Bill Sutherland husband of the famous Ghanaian writer, dramatist and cultural activist Efua T Sutherland.
Bill Sutherland, was unofficial ambassador between the peoples of Africa and the Americas for over fifty years, died peacefully on the evening of January 2, 2010. He was 91. A life-long pacifist and liberation advocate, Sutherland became involved in civil rights and anti-war activities as a youthful member of the Student Christian Movement in the 1930s.

Efua Sutherland’s reputation as the founder and mother figure behind the national theatre movement may best be measured by the many key institutions and programmes she was instrumental in bringing into being. She was the prime mover in the founding of the Ghana Society of Writers (1957). A year later, the Ghana Experimental Theatre Company was launched under her
direction. She helped to found the Okyeame literary magazine in 1961.
Through her pioneering research into Ghanaian oral traditions, she introduced onto the stage the unique dramatic form of Anansegoro, deriving its creative model from traditional story-telling drama. To provide an ideal rehearsal and performance space for the emerging national theatre movement, she mobilised funds and supervised the building of the Ghana Drama Studio, ensuring that its design was in harmony with performance demands of African theatre practice. She founded Kusum Agoromba, ‘a full-time drama company based at the Drama Studio and dedicated to performing quality plays in Akan…. in towns and villages all over the country.’ She provided creative leadership to the Workers’ Brigade Drama Group and to the Drama Studio Players.

In May 1963, Efua Sutherland became a Research Associate of the Institute of African Studies. As part of the move, she handed over the Drama Studio to the University of Ghana to be issued as ‘an extension division of the School of Music, Dance and Drama.’ Through the Drama Studio Programme and the Drama Research Unit of the Institute, Efua Sutherland worked with the late Joe de Graft and others to build the foundations of what was soon to become a model programme in drama and theatre studies and practice in Africa One of her most frequently cited projects, the Atwia Experimental Community Theatre Project, is recognised world-wide as a pioneering model for the now popular Theatre for Development. Araba: The Village Story is a major documentary film done in 1967 by the American television network ABC to record the success of this unique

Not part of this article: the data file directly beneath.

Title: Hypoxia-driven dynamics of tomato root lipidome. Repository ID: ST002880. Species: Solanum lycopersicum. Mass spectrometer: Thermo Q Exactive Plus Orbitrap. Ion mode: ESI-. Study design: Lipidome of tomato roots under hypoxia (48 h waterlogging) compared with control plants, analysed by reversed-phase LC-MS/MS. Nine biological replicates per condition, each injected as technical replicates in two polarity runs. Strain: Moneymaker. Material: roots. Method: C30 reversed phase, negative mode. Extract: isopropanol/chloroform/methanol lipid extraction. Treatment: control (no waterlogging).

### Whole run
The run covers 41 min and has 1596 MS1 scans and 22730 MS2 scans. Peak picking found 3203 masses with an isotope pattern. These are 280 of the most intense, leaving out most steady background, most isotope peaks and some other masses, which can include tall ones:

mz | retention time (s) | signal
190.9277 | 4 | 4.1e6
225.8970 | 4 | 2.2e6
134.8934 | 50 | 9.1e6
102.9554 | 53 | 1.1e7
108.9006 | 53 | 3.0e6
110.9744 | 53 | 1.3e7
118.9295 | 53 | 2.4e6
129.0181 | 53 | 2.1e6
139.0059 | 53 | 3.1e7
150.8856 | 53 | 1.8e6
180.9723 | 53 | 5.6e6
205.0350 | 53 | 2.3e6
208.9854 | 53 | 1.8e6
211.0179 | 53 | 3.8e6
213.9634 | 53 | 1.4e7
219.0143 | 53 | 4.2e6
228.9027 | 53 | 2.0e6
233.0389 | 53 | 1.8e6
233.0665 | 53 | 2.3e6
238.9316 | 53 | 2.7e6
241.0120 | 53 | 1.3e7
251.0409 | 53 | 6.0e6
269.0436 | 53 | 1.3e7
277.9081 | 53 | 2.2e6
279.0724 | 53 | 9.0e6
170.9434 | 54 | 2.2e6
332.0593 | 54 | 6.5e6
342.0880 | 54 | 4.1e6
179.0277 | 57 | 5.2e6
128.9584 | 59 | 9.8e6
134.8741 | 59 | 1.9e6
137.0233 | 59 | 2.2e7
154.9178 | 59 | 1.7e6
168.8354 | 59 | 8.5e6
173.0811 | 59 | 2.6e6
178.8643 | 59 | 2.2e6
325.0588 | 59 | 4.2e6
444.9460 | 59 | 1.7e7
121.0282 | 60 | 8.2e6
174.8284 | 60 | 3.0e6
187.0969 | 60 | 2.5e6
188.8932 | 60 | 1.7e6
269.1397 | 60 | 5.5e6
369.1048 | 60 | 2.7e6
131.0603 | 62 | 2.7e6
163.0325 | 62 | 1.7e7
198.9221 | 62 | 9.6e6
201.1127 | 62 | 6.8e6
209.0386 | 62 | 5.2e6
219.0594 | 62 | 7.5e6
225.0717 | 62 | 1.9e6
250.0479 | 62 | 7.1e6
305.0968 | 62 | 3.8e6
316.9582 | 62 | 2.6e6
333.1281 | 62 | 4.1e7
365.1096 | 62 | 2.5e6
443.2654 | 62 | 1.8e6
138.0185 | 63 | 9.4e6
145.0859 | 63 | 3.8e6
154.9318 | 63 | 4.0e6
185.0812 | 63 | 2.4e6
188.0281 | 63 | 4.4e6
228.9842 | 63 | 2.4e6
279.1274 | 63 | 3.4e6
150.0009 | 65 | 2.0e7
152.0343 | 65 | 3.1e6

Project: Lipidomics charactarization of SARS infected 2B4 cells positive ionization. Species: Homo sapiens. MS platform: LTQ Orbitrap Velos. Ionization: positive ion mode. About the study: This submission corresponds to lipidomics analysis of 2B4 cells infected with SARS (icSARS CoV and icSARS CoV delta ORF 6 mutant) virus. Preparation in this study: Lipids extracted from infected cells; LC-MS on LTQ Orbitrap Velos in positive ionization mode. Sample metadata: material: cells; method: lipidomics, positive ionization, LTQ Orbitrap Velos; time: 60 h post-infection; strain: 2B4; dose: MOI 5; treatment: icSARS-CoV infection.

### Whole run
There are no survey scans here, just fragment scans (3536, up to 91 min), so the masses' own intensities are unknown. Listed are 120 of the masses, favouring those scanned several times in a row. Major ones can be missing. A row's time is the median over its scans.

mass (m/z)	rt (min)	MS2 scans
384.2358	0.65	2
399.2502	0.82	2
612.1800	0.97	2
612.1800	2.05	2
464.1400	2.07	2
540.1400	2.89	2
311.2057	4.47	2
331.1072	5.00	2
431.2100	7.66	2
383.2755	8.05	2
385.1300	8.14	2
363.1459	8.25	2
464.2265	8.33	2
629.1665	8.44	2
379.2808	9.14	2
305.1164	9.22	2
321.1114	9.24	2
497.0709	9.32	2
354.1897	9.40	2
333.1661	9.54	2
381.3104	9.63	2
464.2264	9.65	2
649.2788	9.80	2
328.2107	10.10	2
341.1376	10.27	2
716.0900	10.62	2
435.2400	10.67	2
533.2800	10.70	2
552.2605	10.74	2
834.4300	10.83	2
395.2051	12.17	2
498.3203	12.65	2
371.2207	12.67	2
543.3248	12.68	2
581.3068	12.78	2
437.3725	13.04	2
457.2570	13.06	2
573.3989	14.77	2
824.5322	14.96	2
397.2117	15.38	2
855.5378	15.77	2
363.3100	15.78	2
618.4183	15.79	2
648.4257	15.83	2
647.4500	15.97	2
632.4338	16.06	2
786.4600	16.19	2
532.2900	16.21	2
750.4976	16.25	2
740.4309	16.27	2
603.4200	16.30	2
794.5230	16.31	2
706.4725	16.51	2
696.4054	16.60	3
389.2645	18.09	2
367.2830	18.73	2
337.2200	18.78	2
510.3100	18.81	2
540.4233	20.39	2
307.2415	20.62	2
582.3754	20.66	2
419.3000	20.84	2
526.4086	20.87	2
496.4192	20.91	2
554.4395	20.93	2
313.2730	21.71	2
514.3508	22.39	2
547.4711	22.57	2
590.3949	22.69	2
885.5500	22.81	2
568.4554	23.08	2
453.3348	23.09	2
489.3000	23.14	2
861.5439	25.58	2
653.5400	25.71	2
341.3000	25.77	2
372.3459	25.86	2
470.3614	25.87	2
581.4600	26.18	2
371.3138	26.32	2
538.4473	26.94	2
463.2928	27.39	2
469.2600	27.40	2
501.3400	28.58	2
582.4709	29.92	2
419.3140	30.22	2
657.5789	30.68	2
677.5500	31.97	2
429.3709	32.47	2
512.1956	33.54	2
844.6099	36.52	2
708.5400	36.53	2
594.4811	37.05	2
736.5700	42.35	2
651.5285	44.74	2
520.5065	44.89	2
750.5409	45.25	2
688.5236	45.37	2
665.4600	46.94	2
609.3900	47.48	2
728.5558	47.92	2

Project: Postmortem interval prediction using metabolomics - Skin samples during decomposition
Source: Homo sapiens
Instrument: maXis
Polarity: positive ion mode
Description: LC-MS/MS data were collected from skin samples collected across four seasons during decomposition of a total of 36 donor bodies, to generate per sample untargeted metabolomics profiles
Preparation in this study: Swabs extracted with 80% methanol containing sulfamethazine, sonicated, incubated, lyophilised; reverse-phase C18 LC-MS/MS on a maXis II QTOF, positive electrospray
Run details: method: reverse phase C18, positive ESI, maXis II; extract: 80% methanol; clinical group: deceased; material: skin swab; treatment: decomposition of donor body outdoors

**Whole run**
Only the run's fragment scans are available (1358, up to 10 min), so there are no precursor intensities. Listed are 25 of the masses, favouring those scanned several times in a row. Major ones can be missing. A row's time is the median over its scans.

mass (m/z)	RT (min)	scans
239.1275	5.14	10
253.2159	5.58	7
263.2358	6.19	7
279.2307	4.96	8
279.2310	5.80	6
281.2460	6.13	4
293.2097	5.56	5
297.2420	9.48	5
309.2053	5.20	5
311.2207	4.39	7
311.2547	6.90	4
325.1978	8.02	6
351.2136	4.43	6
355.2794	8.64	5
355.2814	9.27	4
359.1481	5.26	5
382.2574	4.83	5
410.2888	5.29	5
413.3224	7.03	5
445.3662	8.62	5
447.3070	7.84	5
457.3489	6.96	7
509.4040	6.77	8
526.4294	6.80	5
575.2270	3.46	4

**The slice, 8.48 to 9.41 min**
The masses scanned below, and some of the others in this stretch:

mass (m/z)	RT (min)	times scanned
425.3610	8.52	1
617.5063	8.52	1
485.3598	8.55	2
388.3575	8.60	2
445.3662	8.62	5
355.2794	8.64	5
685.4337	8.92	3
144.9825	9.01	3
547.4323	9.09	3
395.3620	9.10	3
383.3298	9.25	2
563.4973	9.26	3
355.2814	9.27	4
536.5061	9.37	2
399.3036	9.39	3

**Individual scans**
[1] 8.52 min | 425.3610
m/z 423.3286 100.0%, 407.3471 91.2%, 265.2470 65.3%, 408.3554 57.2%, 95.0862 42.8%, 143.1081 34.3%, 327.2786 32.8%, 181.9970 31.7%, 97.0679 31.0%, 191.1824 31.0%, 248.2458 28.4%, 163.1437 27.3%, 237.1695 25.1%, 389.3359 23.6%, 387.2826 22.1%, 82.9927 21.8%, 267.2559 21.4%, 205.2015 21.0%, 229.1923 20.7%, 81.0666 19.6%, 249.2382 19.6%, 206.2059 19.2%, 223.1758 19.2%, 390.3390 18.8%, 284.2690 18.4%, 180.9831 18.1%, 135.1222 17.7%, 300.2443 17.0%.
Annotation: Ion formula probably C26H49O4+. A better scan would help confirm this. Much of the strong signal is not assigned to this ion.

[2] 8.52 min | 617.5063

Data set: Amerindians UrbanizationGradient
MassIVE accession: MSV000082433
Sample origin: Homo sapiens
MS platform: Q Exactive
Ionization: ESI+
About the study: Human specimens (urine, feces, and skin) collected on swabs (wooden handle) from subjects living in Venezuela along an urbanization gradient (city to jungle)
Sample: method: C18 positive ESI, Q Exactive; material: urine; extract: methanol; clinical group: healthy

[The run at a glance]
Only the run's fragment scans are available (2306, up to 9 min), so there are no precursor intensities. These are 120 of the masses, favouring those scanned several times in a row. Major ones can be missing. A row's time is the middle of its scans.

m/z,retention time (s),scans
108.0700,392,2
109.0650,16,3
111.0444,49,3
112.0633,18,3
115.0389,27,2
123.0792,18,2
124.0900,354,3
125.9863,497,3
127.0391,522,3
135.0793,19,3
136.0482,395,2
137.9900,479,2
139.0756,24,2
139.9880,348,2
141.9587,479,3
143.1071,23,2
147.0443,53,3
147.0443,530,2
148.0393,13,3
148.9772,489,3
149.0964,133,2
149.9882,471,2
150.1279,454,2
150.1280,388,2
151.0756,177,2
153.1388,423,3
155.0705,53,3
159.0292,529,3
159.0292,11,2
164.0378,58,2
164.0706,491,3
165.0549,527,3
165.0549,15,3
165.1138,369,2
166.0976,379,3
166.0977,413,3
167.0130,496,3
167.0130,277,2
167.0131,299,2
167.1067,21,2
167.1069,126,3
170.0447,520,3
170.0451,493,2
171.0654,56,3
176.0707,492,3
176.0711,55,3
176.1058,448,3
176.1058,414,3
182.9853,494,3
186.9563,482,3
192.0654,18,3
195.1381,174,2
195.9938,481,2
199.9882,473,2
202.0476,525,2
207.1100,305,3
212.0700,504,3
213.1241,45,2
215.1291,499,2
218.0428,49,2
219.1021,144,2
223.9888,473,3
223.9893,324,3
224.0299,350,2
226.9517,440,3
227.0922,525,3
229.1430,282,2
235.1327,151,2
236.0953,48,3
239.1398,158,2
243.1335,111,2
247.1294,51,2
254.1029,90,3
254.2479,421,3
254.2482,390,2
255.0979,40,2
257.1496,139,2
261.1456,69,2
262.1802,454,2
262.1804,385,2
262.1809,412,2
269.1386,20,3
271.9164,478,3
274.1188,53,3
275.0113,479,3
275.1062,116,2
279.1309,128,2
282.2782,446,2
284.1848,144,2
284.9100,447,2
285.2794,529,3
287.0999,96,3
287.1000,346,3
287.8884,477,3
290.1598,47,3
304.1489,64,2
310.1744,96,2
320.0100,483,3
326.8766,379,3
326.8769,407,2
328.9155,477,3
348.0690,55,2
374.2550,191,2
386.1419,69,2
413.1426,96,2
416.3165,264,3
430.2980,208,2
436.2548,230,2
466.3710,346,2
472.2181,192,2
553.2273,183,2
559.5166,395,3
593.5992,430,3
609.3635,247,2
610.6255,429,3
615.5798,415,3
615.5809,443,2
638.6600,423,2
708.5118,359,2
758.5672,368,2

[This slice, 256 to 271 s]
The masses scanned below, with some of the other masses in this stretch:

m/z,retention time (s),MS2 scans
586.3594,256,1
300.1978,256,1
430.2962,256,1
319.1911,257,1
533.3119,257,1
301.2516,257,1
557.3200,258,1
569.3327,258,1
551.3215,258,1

experimental project.

Edufa by Efua T Sutherland

A particularly significant aspect of Efua Sutherland’s work was the Children’s Drama Development Project. This multi-year project focused on research into the cultural life of children in society, used the information gathered as a basis for writing, producing and publishing appropriate plays for children. Conferences, workshops and test productions organised as part of this project have left us with an important collection of plays for children, among them R.A. Cantey’s Ghana Motion, Togbe Kwamuar’s The Perpetual Stone Mill, Kwamena Ampah’s Hwe No Yie, Koku Amuzu’s The New Born Child and the Maid Servant, JoeManu-Amponsah’s Gates to Mother, Kofi Hiheta’s A Bench of Chances, and Kofi Anyidoho;s Akpokplo{Ewe and English). Regrettably, the preparation of these plays for formal publication in a major anthology is one of the many vital projects which Auntie Efua’s death has left unfinished.

The 25th Anniversary Programme of the Drama Studio, the final phase of Efua Sutherland’s distinguished career in the national theatre movement, coincided with her retirement from the University of Ghana in 1984. The programme opened with an impressive and symbolic Ceremony of Remembrance and moved into a major documentation project covering various forms of drama that have evolved as part of the national theatre movement The 25th Anniversary Programme, ironically, suffered a serious set-back when the Drama Studio was demolished to make way for the
construction of the National Theatre.

Although Auntie Efua was deeply hurt by the demolition of the studio, she continued to work over the next two years to bring the documentation programme to a reasonable completion. It was also in the final phase of her work that she gave to Ghana and the African world probably her grandest artistic vision for uplifting and reuniting African peoples through the arts- an original proposal for the Pan African Historical Theatre Festival, the Panafest Movement. This final gift underscores the significance she attached to connections between Africa and the Diaspora. She played a very critical role in the establishment of the W.E.B. DuBois Memorial Centre for Pan African Culture.
She belonged to an extensive global network of friends, many of them eminent creative minds.